5. Train Confidence: It feels good to get increasingly better at something. We’ve all experienced this with walking, talking and driving a car (to one degree or another). This a part of the brain that records procedures in life and it gets stronger as we practice. This is no different. In Outliers, Malcolm Gladwell noted it takes 10,000 hours to experience true mastery. What if you could get increasingly better at all of the benefits of mindful awareness? We can learn to experience more confidence with our focus, performance, emotional intelligence and in our relationships. Of course as we intentionally practice and repeat all of this, the changes that we experience begin to open up a much greater gift than any of this. We start to realize that mindfulness is about far more than this, it’s about experiencing the insight into who we truly are and a sense of freedom arises.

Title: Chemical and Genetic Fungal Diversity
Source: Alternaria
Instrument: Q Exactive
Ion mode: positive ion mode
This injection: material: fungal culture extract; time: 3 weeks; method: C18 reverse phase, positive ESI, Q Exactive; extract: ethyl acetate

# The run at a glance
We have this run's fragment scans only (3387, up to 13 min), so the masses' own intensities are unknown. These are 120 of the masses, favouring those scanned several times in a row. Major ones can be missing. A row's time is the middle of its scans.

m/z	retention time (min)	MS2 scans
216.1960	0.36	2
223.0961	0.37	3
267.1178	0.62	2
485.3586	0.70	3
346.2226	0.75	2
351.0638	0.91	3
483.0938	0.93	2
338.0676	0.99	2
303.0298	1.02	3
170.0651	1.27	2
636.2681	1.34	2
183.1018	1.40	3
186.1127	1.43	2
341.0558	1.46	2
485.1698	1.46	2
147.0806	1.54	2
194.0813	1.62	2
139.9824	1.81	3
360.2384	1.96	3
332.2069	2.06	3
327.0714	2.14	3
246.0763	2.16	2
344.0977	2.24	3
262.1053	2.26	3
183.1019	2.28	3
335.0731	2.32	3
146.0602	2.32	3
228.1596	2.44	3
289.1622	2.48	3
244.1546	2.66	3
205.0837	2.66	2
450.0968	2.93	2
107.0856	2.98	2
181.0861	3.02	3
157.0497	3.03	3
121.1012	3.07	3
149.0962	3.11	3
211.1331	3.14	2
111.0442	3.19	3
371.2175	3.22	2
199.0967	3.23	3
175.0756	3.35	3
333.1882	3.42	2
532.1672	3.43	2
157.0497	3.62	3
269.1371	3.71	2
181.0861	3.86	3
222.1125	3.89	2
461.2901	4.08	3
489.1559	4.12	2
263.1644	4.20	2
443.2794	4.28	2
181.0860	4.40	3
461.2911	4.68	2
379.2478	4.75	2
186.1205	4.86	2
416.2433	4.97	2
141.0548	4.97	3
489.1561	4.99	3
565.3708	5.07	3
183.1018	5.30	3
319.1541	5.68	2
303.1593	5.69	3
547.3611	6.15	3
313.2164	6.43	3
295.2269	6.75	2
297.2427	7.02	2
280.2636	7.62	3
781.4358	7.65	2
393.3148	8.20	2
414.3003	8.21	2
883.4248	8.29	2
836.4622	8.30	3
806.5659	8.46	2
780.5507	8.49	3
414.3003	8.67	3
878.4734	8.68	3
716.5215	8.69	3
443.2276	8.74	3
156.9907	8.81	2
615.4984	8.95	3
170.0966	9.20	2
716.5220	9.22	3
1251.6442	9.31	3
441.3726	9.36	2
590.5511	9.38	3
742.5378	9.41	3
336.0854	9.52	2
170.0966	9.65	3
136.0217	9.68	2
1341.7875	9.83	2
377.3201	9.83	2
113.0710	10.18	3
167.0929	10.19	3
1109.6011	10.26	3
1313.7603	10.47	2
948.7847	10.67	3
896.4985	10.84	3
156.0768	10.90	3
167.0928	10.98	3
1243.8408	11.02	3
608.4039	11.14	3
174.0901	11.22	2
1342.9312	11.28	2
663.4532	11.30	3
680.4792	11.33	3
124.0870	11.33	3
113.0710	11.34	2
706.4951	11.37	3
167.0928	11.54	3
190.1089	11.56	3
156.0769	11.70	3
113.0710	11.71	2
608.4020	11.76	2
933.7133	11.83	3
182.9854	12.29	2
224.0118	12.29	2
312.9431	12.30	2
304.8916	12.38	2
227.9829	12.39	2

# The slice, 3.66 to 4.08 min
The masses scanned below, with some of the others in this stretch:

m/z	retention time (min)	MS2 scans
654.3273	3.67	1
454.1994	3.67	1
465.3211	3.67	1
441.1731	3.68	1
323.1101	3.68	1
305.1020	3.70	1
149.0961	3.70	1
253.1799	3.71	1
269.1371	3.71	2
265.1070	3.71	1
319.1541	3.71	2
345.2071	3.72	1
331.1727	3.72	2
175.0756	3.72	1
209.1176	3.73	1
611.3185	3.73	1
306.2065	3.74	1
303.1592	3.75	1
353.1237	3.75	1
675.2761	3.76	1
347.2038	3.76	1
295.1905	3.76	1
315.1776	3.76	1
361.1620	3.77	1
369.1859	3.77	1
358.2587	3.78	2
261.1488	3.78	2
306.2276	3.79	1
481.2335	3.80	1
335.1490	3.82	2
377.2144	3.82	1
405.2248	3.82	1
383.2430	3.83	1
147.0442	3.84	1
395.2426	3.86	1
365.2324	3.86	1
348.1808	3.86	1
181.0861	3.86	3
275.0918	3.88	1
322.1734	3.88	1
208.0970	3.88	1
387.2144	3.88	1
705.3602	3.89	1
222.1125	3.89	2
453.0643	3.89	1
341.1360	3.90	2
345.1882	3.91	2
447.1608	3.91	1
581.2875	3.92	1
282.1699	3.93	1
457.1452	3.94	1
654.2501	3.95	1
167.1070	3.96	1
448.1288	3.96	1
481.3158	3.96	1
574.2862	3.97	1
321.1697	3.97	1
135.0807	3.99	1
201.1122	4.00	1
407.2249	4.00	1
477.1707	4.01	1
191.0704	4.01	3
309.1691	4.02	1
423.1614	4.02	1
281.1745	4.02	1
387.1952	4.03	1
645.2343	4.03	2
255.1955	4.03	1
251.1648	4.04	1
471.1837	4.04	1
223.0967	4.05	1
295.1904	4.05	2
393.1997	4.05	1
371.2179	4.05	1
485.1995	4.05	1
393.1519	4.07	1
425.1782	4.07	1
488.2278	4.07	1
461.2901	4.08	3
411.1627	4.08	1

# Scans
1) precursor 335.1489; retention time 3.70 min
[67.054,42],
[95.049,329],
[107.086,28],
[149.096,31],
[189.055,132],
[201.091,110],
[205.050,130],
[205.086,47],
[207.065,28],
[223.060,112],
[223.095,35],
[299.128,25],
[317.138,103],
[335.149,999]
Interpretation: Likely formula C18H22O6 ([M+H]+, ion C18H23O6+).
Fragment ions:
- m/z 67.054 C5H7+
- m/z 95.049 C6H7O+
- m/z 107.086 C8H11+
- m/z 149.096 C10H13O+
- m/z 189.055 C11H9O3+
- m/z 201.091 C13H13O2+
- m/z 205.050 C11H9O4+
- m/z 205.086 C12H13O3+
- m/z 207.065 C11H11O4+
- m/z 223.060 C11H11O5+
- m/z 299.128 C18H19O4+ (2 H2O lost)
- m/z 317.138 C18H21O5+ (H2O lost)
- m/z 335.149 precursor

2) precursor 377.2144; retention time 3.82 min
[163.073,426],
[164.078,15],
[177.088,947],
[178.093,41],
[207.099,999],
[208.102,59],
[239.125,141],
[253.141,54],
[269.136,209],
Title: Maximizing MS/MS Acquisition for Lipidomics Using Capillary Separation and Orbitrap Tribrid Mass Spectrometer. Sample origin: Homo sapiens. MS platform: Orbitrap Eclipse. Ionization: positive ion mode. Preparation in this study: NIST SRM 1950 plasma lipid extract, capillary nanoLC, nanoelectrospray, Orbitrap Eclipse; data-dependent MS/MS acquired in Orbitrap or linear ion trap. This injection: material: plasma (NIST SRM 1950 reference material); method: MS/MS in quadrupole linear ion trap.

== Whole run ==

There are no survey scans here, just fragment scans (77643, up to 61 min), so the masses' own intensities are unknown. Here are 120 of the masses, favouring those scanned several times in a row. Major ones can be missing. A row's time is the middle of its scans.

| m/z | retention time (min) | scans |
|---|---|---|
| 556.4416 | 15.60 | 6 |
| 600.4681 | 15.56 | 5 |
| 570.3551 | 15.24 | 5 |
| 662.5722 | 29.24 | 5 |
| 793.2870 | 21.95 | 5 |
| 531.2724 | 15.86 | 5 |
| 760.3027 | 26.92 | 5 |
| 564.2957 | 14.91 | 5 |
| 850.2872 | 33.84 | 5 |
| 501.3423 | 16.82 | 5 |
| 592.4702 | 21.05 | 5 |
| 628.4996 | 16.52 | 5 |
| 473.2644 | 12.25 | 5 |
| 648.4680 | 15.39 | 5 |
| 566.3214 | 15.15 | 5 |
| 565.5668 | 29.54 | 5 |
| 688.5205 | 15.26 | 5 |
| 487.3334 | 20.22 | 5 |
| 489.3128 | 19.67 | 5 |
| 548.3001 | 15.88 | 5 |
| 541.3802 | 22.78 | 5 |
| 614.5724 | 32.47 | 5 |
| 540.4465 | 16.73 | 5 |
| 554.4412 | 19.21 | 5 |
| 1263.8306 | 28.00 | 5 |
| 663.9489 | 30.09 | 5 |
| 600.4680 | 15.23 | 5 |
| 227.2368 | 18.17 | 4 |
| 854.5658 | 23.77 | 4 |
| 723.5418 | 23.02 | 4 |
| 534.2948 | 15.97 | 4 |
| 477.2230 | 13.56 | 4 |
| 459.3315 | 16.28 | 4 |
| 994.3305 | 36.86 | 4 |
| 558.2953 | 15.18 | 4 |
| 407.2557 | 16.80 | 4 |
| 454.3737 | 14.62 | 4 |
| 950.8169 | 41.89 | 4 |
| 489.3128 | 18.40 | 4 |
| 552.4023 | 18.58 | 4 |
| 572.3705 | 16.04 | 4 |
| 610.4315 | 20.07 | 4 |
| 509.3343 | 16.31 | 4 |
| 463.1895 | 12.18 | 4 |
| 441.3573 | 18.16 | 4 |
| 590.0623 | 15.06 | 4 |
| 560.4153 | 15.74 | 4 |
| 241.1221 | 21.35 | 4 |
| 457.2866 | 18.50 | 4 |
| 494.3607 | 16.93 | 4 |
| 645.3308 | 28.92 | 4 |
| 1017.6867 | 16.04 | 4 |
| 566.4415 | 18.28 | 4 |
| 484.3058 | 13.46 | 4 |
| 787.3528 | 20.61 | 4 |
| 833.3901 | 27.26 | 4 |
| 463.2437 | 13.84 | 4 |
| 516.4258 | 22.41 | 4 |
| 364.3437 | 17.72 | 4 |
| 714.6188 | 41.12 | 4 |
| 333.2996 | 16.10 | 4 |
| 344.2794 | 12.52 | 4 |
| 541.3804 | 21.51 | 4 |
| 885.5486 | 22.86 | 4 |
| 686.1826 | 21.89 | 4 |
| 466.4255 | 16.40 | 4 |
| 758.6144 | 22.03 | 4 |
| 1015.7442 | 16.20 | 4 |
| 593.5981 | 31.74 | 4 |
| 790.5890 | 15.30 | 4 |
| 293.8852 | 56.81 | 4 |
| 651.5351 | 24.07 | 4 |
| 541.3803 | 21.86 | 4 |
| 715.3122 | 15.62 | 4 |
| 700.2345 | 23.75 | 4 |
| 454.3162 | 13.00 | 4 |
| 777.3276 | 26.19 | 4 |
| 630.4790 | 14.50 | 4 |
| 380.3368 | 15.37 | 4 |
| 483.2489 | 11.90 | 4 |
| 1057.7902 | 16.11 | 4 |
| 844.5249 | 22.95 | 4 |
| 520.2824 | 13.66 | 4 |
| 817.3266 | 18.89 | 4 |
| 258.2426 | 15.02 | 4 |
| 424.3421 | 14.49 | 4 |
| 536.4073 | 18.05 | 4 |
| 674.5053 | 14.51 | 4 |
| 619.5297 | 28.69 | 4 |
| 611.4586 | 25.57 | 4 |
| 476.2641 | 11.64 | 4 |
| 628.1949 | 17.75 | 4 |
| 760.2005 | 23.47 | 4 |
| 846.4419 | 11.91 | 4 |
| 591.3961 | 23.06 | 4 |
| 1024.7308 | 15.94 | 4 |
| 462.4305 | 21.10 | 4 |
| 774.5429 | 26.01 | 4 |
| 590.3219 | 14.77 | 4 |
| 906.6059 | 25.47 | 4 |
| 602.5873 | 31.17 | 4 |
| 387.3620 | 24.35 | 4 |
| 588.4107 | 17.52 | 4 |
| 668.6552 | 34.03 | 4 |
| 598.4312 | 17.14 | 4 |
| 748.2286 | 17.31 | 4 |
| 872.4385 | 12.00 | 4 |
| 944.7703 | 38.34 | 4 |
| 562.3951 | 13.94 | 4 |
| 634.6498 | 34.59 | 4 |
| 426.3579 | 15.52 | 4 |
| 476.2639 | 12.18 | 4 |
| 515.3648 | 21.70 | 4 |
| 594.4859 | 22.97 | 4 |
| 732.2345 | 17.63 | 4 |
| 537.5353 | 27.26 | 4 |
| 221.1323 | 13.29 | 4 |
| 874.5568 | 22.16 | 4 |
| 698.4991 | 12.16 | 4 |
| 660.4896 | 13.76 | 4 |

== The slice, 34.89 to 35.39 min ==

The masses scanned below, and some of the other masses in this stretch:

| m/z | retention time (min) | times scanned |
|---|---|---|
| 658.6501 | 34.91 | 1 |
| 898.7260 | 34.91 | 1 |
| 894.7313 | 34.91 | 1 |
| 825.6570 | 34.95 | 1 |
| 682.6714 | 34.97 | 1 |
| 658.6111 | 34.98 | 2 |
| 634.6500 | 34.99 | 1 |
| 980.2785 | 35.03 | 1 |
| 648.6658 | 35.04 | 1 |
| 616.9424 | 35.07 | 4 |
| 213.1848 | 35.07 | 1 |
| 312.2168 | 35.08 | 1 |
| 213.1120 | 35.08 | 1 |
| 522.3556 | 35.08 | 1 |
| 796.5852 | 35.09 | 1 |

As we practice, something else wonderful happens, we begin to inspire others and this continues to have ripple effects across all the people around us. This may even be the most important motivation to practice.

There are so many ways to begin.

One way to get started, reconnect or deepen your mindfulness practice is to take the 28 Day Challenge with the new online program Basics of Mindfulness Meditation.

Adapted from Mindfulness & Pyschotherapy